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Hawaii Negligence Laws

Maybe you were just changing lanes on H-3 and then out of nowhere a speeding motorcycle in the next lane hit your car. How do you determine who is at fault for the damage to your car or your possible injuries?

A negligence claim is the law’s way of assigning blame for injuries resulting from an accident. This is a quick introduction to negligence laws in Hawaii.

General Negligence Law

Although each case is different, there are a few elements of a negligence case that a plaintiff (the injured party) must prove in order to receive reimbursement from the defendant (the party who allegedly caused the injury):

  • Duty: the defendant owed the plaintiff a duty of care;
  • Breach of Duty: the defendant failed to meet that duty;
  • Cause in Fact: but for the defendant’s failure, the plaintiff would not have been injured;
  • Proximate Cause: the defendant’s failure (and not something else) caused the plaintiff’s injury; and
  • Damages: the plaintiff has actually been injured and suffered some loss.

Negligence Laws in Hawaii

State negligence laws can vary. Hawaii’s negligence statutes are listed below.

Code Section

Hawaii Revised Statutes 663-1, et seq.: Tort Actions

Comparative Negligence


Contributory Negligence-Limit to Plaintiff's Recovery

Contributory negligence or comparative responsibility does not bar recovery if claimant's negligence or comparative responsibility is not as great as defendants, but any damages are diminished in proportion to the negligence or comparative responsibility attributable to claimant

H.R.S. 663-31

Contribution Among Tortfeasors


H.R.S. 663-11 to 663-17

Uniform Act


H.R.S. 663-11 to 663-17

The first question in any negligence case is whether one person had a duty of care to another and failed in fulfilling that duty. From the example above, the motorcycle driver owed a duty of care to drive safely and failed, or “breached,” that duty by speeding. Therefore, he or she might be liable for the resulting damages.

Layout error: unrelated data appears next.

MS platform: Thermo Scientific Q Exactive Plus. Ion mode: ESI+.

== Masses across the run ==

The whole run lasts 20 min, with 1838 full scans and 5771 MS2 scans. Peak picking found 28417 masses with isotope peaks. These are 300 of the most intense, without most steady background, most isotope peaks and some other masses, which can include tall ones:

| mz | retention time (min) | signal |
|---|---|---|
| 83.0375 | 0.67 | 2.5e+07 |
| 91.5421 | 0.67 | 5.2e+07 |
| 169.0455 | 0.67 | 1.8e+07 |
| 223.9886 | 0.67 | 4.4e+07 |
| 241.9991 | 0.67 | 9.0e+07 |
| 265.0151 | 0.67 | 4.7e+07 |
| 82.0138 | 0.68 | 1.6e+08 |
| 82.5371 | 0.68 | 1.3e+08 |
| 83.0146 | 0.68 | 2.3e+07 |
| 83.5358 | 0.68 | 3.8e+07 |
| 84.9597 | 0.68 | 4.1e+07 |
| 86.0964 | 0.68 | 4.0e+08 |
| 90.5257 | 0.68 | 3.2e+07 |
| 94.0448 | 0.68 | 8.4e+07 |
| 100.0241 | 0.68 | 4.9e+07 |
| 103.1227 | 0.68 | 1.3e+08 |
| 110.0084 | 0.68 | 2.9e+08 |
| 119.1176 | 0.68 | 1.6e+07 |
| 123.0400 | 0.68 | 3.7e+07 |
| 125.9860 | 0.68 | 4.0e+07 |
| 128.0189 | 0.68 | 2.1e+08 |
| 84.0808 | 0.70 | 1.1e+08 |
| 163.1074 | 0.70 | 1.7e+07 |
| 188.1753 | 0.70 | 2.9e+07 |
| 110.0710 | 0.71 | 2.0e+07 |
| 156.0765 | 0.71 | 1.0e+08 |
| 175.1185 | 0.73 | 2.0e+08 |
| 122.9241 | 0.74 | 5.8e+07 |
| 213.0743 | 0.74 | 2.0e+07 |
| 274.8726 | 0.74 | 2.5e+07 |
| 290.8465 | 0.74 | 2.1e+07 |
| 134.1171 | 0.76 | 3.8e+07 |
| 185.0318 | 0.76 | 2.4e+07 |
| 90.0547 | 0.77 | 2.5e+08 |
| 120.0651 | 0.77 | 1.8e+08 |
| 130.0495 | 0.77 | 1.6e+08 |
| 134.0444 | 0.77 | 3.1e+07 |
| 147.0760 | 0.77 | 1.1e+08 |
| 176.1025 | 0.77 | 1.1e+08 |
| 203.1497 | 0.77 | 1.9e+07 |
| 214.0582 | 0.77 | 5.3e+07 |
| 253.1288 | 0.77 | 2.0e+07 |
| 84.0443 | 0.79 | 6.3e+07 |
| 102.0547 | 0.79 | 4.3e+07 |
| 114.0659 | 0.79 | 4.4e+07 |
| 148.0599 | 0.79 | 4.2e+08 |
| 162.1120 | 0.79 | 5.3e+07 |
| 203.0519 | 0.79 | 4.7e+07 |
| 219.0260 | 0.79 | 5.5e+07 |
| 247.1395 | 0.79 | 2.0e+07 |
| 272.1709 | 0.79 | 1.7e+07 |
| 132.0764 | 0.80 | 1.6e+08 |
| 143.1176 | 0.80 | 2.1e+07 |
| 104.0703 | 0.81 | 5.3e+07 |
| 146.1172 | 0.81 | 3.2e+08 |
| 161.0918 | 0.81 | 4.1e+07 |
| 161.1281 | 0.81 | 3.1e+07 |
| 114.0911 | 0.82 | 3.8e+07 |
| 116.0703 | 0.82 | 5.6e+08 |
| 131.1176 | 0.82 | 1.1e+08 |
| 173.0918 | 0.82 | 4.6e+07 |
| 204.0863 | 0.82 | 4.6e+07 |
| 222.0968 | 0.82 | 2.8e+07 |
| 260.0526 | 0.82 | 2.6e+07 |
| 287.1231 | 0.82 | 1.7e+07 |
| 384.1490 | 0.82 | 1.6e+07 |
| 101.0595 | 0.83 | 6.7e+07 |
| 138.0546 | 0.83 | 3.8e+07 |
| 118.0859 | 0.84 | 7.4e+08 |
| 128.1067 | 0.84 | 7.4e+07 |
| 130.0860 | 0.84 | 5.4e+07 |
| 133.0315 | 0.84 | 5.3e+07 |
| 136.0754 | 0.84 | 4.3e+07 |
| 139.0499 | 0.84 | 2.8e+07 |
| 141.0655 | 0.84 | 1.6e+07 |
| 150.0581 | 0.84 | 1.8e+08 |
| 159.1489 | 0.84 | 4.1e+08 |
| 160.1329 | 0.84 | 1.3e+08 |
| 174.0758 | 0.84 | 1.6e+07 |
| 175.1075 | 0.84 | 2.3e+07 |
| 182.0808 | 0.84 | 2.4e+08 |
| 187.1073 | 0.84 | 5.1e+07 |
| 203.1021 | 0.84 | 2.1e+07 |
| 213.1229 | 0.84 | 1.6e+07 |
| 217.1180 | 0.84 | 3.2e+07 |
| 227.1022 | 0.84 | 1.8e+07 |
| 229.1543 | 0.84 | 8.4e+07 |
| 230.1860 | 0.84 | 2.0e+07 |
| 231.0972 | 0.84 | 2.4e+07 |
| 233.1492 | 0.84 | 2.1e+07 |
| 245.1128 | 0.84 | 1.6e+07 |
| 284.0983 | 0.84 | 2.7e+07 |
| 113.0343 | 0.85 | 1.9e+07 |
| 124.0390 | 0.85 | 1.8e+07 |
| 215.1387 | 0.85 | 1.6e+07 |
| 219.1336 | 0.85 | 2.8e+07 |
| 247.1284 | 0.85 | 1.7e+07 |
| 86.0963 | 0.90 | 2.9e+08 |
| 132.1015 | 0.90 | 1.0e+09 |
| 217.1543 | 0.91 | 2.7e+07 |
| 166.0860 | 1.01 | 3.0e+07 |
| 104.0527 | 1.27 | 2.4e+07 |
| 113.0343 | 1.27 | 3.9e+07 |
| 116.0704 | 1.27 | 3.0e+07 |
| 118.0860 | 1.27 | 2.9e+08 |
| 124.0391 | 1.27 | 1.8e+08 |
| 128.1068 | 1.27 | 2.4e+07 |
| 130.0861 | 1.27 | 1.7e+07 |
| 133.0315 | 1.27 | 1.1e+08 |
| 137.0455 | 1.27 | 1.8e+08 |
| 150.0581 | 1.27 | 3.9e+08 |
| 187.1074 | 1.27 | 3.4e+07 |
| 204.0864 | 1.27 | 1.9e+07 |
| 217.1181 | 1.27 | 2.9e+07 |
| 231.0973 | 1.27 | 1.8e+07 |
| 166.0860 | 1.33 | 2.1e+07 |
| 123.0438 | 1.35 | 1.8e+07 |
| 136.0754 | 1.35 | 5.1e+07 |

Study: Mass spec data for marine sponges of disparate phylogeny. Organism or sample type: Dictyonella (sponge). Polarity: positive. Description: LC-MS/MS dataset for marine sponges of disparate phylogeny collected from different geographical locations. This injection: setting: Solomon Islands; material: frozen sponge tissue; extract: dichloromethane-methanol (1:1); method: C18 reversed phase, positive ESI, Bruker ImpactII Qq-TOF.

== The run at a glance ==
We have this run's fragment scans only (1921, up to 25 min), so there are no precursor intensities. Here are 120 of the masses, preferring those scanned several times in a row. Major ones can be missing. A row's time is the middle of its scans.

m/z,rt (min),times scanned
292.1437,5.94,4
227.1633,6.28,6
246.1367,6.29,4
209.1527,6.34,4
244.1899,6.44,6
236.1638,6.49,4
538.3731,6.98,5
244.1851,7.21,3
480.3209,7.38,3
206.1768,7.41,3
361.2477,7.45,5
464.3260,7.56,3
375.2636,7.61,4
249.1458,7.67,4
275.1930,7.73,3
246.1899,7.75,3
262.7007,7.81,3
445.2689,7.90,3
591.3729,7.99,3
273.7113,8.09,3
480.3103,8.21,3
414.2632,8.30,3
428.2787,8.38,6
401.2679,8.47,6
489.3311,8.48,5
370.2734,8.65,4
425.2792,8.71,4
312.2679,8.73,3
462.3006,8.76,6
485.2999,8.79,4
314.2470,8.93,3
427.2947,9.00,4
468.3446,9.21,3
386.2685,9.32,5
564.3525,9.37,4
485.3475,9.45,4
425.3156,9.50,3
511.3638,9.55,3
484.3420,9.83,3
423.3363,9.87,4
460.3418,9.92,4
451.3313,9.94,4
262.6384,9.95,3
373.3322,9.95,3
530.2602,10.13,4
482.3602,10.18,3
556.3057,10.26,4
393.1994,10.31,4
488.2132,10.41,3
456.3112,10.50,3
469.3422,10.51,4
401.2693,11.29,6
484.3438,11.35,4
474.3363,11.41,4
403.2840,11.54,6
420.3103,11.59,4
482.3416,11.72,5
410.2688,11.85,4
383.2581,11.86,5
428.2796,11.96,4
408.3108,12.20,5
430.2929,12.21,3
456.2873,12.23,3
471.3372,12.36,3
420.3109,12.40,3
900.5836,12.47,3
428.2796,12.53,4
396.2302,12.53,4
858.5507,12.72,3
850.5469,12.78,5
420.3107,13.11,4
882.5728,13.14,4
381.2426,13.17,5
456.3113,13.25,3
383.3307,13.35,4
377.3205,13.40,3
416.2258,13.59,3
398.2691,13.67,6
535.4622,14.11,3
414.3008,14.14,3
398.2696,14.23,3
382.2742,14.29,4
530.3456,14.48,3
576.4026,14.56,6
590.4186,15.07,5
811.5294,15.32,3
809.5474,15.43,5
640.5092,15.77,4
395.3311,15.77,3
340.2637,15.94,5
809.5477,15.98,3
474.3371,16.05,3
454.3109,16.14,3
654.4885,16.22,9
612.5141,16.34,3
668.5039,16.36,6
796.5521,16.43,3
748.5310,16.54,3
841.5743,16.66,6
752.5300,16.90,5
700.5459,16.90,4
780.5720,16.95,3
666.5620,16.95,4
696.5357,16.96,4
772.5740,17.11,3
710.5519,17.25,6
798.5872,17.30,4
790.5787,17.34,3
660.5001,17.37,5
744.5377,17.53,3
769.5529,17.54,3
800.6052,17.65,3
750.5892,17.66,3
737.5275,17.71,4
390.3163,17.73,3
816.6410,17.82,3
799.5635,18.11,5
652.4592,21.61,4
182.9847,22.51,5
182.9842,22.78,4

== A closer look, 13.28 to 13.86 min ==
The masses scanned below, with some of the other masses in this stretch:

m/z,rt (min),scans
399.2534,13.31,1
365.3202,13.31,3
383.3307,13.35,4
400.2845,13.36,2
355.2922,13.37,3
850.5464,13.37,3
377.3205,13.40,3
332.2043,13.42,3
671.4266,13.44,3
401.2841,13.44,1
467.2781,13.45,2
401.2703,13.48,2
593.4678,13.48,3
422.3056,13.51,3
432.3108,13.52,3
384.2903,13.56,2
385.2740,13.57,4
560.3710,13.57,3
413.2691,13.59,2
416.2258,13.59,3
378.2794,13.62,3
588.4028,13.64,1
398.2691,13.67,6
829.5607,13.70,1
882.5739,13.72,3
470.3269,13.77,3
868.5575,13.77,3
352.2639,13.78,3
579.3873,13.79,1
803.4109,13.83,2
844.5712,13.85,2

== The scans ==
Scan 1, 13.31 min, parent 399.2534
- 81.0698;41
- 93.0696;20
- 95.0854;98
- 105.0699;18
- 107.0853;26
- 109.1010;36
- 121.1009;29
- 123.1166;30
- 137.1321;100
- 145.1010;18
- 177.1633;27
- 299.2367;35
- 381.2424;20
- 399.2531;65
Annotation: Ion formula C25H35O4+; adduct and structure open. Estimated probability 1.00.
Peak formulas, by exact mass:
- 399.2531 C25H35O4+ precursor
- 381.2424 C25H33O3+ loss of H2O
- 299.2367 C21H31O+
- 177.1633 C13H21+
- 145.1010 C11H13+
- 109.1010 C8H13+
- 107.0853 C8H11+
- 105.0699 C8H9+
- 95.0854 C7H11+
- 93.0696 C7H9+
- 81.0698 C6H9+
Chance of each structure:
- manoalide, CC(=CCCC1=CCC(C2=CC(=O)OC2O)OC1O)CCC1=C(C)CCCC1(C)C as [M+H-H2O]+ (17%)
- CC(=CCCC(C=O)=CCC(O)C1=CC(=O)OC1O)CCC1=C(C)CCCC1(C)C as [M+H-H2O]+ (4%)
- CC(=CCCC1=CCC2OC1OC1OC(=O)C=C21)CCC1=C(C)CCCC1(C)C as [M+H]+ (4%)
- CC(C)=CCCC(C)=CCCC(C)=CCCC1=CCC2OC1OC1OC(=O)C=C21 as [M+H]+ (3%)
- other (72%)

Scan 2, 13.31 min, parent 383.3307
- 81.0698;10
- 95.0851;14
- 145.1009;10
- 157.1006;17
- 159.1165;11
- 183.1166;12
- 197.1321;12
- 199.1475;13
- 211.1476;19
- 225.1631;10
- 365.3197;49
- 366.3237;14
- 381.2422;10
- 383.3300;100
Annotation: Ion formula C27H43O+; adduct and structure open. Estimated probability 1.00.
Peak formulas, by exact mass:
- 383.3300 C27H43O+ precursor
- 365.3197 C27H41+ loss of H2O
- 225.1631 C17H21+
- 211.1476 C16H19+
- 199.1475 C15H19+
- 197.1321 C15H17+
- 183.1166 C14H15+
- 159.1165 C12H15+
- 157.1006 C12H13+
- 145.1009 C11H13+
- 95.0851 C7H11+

Hawaii law also employs a doctrine known as “contributory negligence.” Generally, this means that a plaintiff can’t recover damages if he or she is more at fault than the defendant, and any possible financial recovery will be diminished in proportion to the plaintiff’s proven fault, if any. To continue with our example, let’s say you didn’t use your blinker while you were changing lanes. If your negligence contributed to the accident, the amount of damages you might receive would be reduced by the percentage that you were at fault for the accident.

Hawaii Negligence Laws: Related Resources

Negligence law is not the easiest for the layperson to understand. You can consult with an experienced Hawaii personal injury attorney if you would like legal help with a negligence matter. And FindLaw's section on Negligence can provide further reading and resources on this topic.

Talk to an Attorney about Negligence

If you've been injured or if your property has been damaged and you believe that someone else is at fault, you might be able to recover money for your losses under Hawaii law, but you should always consult with an attorney to see whether this applies to you. Contact a personal injury lawyer today to get started.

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